Glocks theft an inside job: minister
The theft of two police-issue Glocks from New Plymouth Courthouse lockup must have been an inside job, Court Minister Chester Borrows says.
His concerns are echoed by Labour Party justice spokesman Andrew Little, who is calling for a high-level investigation into the thefts, describing such exhibits as "absolutely sacrosanct" to the legal process.
The Ministry of Justice has said it has no idea when the pistols, involved in the controversial Steven Wallace shooting at Waitara 14 years ago, were stolen.
Borrows said it was not a political matter but an operational one for police and the courts.
"The Ministry of Justice has been looking very closely at their processes around security because it's obvious no one walked in off the street [and took the Glocks]," Borrows said yesterday.
Police have declined this week to answer further questions as to who the prime suspects are in the ongoing theft investigation.
"No-one has been charged for the theft of the firearms, and we are not prepared to discuss any further details of our ongoing investigation, as this could jeopardise our inquiries," a police spokeswoman said.
A ministry spokesman yesterday echoed the police stance, saying the ministry did not want to add any further to the response given to the paper last week, and did not wish to jeopardise the police investigation.
Police have said the theft from the courthouse was discovered when police arrested Max Aramoana, 52, during a drugs operation in June last year.
One of the two Glocks police allegedly found at his home in Matiere in the Ruapehu District was traced back to the police shooting of Steven Wallace on April 30, 2000.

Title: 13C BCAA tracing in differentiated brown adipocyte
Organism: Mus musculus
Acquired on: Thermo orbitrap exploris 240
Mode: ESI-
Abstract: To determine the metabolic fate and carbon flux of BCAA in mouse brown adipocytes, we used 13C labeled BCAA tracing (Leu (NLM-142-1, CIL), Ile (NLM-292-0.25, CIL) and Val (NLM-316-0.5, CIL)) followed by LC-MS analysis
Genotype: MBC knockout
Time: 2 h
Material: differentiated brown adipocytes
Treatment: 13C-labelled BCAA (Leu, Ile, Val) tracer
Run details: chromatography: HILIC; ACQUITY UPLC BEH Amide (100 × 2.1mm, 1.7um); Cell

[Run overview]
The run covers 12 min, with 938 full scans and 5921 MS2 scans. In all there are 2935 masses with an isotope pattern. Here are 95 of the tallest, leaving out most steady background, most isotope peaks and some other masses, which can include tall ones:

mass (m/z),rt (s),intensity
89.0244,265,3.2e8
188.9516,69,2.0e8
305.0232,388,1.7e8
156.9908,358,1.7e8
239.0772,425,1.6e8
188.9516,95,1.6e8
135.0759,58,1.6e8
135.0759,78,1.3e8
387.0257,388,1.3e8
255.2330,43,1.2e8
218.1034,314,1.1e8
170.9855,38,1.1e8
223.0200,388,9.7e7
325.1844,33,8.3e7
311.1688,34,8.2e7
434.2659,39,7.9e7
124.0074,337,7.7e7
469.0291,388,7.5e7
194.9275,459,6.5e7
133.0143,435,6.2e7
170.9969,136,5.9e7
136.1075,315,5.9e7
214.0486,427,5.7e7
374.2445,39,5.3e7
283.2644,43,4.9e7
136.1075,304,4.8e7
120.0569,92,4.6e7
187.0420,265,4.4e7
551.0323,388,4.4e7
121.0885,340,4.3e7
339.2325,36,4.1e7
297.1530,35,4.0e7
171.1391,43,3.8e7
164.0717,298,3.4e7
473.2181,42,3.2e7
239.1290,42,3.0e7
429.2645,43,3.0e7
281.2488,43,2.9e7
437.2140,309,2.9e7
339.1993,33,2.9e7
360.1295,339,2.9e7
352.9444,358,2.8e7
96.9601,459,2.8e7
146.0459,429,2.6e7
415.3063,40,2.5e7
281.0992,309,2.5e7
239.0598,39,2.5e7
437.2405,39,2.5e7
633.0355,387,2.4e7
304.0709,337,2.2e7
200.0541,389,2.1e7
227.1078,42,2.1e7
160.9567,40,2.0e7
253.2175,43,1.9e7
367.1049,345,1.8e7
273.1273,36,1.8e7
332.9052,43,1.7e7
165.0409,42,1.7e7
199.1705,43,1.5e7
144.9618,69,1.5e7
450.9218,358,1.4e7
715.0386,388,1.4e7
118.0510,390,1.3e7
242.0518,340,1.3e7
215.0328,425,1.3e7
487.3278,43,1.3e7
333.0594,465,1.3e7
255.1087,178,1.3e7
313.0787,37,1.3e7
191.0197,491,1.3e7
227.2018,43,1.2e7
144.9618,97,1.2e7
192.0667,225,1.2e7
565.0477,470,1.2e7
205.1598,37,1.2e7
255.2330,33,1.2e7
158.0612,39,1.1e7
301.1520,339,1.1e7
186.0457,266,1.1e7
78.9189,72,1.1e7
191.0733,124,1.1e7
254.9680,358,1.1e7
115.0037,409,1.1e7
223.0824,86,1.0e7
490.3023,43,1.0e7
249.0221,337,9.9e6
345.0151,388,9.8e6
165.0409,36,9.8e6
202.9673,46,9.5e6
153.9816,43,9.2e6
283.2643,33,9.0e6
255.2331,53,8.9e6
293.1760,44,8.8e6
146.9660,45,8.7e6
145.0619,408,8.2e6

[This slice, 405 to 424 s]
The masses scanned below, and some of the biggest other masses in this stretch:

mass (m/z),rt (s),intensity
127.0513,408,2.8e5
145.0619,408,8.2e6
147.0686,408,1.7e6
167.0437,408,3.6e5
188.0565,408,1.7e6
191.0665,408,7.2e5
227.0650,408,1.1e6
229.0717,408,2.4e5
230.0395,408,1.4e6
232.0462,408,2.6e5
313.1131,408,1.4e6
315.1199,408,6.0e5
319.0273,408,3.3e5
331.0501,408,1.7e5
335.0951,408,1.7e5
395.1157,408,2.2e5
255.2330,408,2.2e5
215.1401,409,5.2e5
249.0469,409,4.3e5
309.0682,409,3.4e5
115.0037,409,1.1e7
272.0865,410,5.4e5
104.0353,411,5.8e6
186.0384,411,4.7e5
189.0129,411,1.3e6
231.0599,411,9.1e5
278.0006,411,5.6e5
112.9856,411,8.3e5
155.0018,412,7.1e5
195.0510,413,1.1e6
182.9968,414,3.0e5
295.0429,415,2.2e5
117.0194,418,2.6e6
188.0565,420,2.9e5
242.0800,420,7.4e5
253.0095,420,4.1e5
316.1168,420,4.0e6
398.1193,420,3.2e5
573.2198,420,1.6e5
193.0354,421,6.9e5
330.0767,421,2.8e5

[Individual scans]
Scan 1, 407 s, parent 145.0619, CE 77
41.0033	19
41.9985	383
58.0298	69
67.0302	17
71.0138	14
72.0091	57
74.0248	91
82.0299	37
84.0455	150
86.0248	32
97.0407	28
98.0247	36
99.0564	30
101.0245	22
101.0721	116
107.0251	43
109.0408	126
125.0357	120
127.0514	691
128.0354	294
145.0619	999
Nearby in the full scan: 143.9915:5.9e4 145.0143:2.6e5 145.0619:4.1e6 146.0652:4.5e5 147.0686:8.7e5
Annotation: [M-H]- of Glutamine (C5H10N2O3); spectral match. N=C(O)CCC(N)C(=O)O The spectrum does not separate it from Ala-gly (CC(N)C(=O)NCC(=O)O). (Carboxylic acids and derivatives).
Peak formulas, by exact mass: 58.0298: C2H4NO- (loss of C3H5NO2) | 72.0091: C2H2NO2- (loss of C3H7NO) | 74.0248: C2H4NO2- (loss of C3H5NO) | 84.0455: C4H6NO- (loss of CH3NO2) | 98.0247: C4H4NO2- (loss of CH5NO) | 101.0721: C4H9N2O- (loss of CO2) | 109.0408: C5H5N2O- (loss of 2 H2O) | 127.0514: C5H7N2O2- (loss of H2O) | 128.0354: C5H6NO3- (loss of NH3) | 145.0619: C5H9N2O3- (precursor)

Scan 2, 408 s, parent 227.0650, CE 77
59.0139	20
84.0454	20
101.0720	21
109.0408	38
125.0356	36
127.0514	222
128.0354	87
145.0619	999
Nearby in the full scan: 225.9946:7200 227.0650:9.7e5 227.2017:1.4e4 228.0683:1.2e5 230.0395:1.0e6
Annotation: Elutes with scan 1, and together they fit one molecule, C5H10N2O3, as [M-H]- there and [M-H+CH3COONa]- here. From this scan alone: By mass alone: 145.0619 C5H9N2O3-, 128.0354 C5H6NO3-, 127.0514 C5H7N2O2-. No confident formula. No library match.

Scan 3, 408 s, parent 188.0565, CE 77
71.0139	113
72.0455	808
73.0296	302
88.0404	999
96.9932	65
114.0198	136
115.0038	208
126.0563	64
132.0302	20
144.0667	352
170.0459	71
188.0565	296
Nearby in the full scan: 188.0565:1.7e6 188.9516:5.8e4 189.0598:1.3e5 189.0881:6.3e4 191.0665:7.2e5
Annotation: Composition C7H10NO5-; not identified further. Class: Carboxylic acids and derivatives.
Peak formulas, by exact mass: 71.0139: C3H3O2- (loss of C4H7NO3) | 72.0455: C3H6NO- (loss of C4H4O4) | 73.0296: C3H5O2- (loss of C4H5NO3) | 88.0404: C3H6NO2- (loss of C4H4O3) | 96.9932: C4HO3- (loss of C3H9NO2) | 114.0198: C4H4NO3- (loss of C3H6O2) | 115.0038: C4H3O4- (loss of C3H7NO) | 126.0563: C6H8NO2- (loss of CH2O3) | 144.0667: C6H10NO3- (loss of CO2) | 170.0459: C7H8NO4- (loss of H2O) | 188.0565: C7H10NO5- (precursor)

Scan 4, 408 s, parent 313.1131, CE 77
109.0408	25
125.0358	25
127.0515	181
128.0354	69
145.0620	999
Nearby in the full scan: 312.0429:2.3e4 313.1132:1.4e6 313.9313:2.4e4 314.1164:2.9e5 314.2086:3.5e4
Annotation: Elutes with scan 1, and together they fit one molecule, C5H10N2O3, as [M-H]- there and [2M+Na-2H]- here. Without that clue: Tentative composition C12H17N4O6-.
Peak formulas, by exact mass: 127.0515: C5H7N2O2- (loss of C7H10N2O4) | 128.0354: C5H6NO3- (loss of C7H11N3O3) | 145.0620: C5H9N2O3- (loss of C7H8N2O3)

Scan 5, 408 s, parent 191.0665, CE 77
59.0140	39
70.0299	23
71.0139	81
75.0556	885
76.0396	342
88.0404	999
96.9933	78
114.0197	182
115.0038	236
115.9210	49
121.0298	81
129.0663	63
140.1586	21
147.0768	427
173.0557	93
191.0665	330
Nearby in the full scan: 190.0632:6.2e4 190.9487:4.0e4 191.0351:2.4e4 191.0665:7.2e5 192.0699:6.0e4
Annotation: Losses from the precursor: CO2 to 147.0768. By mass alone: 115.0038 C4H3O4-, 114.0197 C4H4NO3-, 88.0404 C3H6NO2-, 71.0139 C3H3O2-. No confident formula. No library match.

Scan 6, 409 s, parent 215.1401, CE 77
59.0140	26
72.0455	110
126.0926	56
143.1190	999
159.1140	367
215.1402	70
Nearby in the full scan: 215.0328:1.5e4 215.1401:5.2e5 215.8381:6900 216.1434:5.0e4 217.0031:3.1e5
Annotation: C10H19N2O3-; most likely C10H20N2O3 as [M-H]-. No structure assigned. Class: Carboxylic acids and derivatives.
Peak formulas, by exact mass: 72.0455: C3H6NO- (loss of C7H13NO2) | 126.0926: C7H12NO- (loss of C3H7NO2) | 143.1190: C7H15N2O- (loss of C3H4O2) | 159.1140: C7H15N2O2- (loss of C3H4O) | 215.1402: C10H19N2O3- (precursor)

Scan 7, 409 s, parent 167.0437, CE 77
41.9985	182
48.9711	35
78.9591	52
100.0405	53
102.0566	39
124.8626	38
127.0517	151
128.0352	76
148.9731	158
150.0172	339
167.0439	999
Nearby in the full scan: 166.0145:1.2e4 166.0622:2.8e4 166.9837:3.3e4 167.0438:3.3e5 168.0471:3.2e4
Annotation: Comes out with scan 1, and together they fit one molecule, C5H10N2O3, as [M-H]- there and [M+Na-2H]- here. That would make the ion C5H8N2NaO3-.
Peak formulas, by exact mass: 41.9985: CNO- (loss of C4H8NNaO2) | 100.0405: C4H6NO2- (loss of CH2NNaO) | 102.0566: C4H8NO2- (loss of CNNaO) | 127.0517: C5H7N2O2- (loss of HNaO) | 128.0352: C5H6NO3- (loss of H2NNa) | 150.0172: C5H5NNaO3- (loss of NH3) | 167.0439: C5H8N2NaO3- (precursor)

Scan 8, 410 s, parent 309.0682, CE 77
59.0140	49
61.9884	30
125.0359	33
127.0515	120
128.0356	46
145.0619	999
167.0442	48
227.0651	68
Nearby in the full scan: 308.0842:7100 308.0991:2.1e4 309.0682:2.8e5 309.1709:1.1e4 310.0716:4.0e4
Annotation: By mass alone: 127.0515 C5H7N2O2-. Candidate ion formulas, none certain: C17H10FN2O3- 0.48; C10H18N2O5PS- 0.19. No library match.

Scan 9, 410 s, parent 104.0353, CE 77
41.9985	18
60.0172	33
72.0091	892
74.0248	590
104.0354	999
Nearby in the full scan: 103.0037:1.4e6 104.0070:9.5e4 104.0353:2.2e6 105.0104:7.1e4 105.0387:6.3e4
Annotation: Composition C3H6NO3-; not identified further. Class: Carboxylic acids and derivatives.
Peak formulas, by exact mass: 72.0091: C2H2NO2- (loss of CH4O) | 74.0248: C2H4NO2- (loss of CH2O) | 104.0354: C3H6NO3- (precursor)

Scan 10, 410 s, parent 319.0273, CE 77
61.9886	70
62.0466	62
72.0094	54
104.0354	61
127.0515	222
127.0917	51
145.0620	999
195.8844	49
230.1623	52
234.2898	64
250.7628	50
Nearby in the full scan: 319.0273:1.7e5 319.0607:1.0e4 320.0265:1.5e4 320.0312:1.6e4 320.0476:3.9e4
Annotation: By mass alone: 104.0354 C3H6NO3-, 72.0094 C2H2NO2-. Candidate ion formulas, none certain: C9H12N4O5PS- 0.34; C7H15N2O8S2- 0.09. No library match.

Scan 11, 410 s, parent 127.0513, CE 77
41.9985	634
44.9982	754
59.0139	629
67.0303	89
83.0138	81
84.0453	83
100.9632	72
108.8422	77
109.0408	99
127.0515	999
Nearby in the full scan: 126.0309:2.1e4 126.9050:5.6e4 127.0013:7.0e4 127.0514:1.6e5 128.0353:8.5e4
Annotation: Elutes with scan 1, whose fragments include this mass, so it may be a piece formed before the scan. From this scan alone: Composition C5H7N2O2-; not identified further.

The Glocks had been kept in the evidential lockup in the New Plymouth Courthouse.
Aramoana was charged with the illegal possession of the Glocks. He next appears in the Hamilton District Court on June 6 on a raft of drugs and firearms charges.
Since the theft of the Glocks, court security for exhibits has been increased across the country, the ministry says.
"We know where they are located and who has access to them," a spokesperson said last week.
Yesterday, the minister said he had been informed the guns were still in the courts' care because the case had not been closed.
"I understand the reason why they remained in the care of court staff was because the Wallace family had indicated taking further action."
The usual process, following completion of an investigation and subsequent judicial hearings, was to return the firearms, worth about $2500 each, to service, he said.
"Maybe we need to look at a policy as to how long we keep valuable exhibits in the expectation of court cases way into the future.
"How long do you retain exhibits for procedures that may never eventuate?" Borrows asked.
Yesterday, Labour Party justice spokesperson Andrew Little said he would be taking the matter further and had very serious concerns about the loss of the pistols.
He found it "absolutely unbelievable" it could have been allowed to happen.
If there was no break-in, it pointed to an inside job, he said.
If the two Glocks could be stolen, what other evidential exhibits - which should be "absolutely sacrosanct" - and cases they were linked with had been put at risk, he asked. He was now considering asking questions in Parliament.
Police Minister Anne Tolley said the criminal investigation was ongoing.
"I can't interfere in that - and I would expect it to cover every aspect of this case," Tolley said.
Taranaki Daily News